TMH: What were your expectations before arriving in Gabon?

Lanigan: To tell you the truth, I really had no idea . . . Gabon would be hot/humid with a lot of black people speaking French in relatively poor conditions . . . that our job as observers was serious and that we would be trained and prepared to do a job.

West: From the limited information I was able to uncover about the country before the trip, I had the impression that it was sufficiently well-off to qualify as a “middle-income” country, virtually the only one in the whole of Africa which was not classified as “poor.” Perhaps naively, I assumed that this implied a certain level of social and political development as well, particularly having read about “relatively free” elections held there in the 1990s. (I’m not unaware that there were until recently a significant number of socialist countries classified as middle-income or higher—but these days I sort of assume that economic development and political development go hand-in-hand.)

TMH: Were these expectations accurate? if not, why not? (Feel free to elaborate.)

Lanigan: As far as Gabon went, our day trip to Lamberene [where Dr. Albert Schweitzer lived and worked] was the highlight … as far as the “observer” business went I had no idea how unorganized everything would be and even when something was half organized it was all [conducted] in French. If not for the books and manuals [we had received in advance], we would have had absolutely no background or grounding prior to the election.

Having said that, I’m glad we learned quickly to ignore scheduled meetings and took the opportunity to meet various campaign workers, attend rallies, and the like. Those encounters we interesting and valuable.

I should add that we got to see and do everything we imagined possible and that did exceed my expectations.

West: Yes and no. I would say that the general levels of education and social and political awareness among the Gabonese I encountered (admittedly a distorted sample, as it tended to be the sort of people one meets in luxury hotels, opposition radio stations, and so forth) were markedly higher than I expected. People seemed genuinely to know what was up with regard to the state of the country and the government. At the polling stations (more reflective of the general population) there was a frank enthusiasm for the democratic process and an air of seriousness about the whole project. This was refreshing.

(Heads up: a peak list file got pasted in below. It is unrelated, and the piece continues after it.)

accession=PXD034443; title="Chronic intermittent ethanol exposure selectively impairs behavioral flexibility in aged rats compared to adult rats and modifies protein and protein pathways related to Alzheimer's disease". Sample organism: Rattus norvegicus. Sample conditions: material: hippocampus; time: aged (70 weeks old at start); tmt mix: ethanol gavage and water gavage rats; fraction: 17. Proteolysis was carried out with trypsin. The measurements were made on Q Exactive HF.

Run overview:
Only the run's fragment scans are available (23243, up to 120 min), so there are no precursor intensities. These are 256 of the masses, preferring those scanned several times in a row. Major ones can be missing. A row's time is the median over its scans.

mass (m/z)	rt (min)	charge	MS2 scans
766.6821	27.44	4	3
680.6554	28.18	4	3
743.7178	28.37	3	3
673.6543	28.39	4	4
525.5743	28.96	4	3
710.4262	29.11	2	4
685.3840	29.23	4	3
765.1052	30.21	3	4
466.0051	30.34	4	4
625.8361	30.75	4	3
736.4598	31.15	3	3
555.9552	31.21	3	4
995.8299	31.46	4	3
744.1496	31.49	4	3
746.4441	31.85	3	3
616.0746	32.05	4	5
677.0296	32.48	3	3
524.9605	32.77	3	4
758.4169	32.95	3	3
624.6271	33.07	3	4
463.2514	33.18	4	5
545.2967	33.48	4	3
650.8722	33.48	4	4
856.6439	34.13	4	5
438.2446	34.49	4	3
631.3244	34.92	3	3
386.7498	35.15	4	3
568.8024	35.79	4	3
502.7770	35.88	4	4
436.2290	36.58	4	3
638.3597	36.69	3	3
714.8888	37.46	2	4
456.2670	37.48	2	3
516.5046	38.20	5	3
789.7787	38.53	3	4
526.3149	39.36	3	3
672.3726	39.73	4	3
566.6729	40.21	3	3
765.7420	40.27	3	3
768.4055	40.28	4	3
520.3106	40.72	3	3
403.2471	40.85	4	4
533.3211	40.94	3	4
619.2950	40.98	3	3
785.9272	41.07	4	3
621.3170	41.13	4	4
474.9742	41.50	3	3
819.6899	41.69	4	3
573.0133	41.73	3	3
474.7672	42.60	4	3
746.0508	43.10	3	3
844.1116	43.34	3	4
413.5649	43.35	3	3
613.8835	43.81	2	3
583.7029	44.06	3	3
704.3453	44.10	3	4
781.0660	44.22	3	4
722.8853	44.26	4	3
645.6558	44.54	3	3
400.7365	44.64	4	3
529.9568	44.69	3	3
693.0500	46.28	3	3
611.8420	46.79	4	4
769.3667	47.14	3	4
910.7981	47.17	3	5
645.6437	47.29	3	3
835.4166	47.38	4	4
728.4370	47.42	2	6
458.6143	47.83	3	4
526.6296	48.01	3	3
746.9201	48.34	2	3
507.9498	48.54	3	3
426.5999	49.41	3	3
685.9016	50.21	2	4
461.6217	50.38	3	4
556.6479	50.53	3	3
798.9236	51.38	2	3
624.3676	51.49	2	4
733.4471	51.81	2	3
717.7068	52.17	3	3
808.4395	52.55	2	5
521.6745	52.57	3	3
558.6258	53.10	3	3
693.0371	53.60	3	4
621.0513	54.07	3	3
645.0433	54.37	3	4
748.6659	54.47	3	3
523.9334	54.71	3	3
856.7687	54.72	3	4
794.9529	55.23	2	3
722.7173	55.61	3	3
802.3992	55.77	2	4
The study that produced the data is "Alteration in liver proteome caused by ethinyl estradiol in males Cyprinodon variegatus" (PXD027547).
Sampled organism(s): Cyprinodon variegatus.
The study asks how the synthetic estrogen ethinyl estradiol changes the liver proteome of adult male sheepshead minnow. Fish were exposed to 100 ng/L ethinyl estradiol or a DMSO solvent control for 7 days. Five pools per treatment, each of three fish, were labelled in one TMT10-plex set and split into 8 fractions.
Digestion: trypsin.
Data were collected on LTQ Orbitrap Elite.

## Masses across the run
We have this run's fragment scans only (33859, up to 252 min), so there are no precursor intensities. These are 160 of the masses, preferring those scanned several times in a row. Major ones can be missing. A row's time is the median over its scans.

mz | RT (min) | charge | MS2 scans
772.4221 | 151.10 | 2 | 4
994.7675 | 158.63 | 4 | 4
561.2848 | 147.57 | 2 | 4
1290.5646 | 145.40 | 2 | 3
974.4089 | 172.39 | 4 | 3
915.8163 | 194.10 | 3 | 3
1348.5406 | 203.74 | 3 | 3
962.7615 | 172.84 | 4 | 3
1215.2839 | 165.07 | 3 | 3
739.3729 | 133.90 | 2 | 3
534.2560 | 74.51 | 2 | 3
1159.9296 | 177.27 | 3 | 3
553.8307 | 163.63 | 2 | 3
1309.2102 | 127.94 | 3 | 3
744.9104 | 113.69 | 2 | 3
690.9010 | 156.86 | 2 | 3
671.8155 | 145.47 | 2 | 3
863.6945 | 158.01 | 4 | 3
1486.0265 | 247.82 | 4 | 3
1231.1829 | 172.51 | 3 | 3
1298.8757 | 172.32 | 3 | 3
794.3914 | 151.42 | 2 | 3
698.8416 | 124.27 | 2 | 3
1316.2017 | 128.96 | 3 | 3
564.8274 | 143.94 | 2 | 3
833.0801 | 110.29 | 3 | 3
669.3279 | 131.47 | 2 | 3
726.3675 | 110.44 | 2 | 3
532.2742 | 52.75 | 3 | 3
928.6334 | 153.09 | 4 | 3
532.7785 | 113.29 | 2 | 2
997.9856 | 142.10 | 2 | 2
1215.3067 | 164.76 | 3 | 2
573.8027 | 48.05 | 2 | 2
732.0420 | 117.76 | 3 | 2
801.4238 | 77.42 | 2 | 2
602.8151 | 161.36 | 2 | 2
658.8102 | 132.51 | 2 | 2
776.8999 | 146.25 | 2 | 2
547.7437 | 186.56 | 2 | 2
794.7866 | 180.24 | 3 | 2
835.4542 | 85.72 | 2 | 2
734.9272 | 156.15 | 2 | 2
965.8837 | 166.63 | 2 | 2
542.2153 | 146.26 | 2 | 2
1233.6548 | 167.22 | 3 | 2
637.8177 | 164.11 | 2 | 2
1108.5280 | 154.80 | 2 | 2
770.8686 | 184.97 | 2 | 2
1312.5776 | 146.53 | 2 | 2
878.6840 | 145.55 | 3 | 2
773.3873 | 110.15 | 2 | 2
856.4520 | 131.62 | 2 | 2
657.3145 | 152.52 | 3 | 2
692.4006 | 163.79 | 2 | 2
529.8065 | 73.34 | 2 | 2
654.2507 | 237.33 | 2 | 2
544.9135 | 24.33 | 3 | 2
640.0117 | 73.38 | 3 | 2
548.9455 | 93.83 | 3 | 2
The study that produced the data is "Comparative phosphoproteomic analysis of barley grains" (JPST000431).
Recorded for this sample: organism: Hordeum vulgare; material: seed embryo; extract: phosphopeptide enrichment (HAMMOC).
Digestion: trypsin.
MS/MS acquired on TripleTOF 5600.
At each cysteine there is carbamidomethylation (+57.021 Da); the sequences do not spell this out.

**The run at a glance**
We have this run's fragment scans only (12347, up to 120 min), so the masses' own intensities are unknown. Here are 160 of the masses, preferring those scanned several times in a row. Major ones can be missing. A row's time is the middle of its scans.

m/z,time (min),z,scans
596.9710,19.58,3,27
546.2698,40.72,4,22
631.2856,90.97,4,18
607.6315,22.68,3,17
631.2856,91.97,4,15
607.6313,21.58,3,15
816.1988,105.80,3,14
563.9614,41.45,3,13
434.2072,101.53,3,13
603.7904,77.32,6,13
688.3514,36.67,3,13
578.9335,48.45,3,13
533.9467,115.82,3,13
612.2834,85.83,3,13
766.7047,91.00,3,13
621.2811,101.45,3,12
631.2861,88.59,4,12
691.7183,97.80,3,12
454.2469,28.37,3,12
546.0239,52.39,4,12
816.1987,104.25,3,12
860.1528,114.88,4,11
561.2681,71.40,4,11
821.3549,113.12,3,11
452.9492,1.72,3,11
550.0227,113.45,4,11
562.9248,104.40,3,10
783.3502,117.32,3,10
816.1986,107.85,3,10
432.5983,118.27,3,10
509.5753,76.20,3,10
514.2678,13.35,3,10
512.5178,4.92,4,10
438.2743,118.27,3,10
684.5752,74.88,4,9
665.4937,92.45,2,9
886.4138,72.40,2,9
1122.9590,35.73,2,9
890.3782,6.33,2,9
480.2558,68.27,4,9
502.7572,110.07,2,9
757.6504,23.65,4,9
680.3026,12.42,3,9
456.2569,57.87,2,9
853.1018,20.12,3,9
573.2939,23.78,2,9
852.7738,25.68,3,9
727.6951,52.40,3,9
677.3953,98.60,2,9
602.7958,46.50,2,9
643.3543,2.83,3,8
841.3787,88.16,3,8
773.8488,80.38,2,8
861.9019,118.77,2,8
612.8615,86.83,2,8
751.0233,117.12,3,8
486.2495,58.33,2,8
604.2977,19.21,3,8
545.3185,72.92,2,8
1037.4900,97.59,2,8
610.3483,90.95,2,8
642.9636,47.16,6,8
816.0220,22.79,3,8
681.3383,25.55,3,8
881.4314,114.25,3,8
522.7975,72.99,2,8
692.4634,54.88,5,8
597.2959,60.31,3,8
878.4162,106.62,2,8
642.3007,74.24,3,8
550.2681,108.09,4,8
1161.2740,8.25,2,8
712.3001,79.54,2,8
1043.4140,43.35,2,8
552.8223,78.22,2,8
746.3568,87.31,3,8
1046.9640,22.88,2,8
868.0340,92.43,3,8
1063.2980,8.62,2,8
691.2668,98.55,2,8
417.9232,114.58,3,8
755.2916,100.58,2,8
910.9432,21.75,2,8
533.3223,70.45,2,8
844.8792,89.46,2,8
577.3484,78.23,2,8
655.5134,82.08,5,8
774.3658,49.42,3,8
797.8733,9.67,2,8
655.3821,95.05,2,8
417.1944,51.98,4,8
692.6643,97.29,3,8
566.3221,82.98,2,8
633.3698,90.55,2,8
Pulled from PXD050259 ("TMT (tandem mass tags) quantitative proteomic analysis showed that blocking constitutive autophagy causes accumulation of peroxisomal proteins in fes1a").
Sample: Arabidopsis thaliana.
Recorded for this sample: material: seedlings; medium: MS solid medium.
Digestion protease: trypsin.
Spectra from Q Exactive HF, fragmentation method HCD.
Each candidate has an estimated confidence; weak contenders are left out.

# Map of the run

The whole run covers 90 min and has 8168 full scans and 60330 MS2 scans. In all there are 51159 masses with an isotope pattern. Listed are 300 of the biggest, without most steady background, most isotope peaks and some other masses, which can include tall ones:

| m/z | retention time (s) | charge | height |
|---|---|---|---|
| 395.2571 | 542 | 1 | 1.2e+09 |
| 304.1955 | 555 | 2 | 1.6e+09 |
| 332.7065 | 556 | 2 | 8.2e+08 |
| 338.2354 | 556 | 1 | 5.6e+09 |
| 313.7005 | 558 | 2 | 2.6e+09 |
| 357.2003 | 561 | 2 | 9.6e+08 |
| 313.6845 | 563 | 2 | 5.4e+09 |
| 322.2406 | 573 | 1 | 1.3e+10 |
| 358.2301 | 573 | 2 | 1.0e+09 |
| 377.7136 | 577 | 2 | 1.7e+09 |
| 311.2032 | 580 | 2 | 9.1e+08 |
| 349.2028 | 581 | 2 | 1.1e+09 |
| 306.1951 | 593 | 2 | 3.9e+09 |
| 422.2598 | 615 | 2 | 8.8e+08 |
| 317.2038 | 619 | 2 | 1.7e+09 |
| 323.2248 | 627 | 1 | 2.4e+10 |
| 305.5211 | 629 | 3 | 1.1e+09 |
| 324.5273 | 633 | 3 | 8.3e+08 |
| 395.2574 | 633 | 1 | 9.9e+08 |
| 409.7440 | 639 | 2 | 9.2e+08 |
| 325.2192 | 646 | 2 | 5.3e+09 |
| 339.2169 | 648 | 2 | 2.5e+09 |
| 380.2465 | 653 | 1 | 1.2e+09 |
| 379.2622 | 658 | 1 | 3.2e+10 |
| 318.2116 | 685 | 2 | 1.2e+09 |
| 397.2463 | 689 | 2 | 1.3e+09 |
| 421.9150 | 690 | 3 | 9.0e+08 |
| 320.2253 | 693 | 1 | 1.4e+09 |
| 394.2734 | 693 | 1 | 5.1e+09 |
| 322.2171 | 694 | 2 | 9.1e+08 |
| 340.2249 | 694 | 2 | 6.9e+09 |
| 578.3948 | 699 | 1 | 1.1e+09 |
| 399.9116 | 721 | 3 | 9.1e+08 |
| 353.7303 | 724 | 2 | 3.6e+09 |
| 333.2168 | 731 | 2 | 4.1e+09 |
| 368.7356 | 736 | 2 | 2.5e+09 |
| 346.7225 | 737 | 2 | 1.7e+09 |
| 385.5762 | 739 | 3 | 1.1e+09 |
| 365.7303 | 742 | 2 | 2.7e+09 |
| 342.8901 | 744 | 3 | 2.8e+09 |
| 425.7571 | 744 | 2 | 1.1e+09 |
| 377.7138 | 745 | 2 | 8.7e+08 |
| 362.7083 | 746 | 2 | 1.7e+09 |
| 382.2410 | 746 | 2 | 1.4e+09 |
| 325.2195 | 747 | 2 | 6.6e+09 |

On the down side, the general state of infrastructure and access to facilities in general was quite depressing once we left the bord de mer [seaside] in downtown Libreville [the capital city of Gabon]. Likewise, the social infrastructure was weak. I didn’t see the University myself but I had the sense it did not have much social impact on the capital. The media seemed underdeveloped. Perhaps this is what you’d expect in a country of only 1.3 million, but I think it would be desirable to see the emergence of a politically independent newspaper (and radio) rather than ones obsessed with the government and the opposition view of politics.

We saw a great many schools and although these were barren, they were clean, and I at least got the impression that schooling was available throughout the country. I also got the impression that this was true for girls as well as boys, and this is perhaps the most important social-development indicator for Third-World us countries.

TMH: How did you pursue your responsibilities as election observers? (For instance, did you attend political rallies, visit party headquarters, talk to voters, read local newspapers, etc.?)

Lanigan: It was never clear what our “responsibilities” were, so we made a lot of it up as we were going along. We did all these things: visited party headquarters, met candidates, attended rallies, spoke with foreign media. (I didn’t have a lot of one-on-one conversations with locals or read local papers because of language barriers, but our team certainly did.) We even had one of the Bucherons organizers come to our hotel to discuss list irregularities. We had a couple discussions with the Canadian Ambassador related to the election as well. I thought we used our time wisely and took in as much as we could.

West: We attended four rallies, although they were uniformly so late in starting that we really only stayed for the speeches at one. These were for the candidates Mba Abessole, Kombila, and Bongo. There was a fourth, but it was sparsely attended and we did not stay long. Following the Abessole rally, which was well attended and for which we were able to observe the entire rally from beginning to end, we were invited to visit the opposition radio station, Radio Soleil, which was being used as a party headquarters for the RNB.

I bought essentially every newspaper I could lay my hands on. Although I didn’t have time to read them all, I did go through all the headlines and read a number of the more relevant articles. I feel I got a general sense of the state of the media, which reminded me strongly of state-controlled publications I had seen elsewhere, such as the China Daily and the former Daily News in Hungary.

I wish I had been able to talk with more voters, but we did encounter quite a lot at the polls, and were able to talk briefly with cab drivers, hotel waiters, etc.

TMH: In your observations, did it appear that all candidates were able to put their case to the voters in a reasonably free and fair fashion?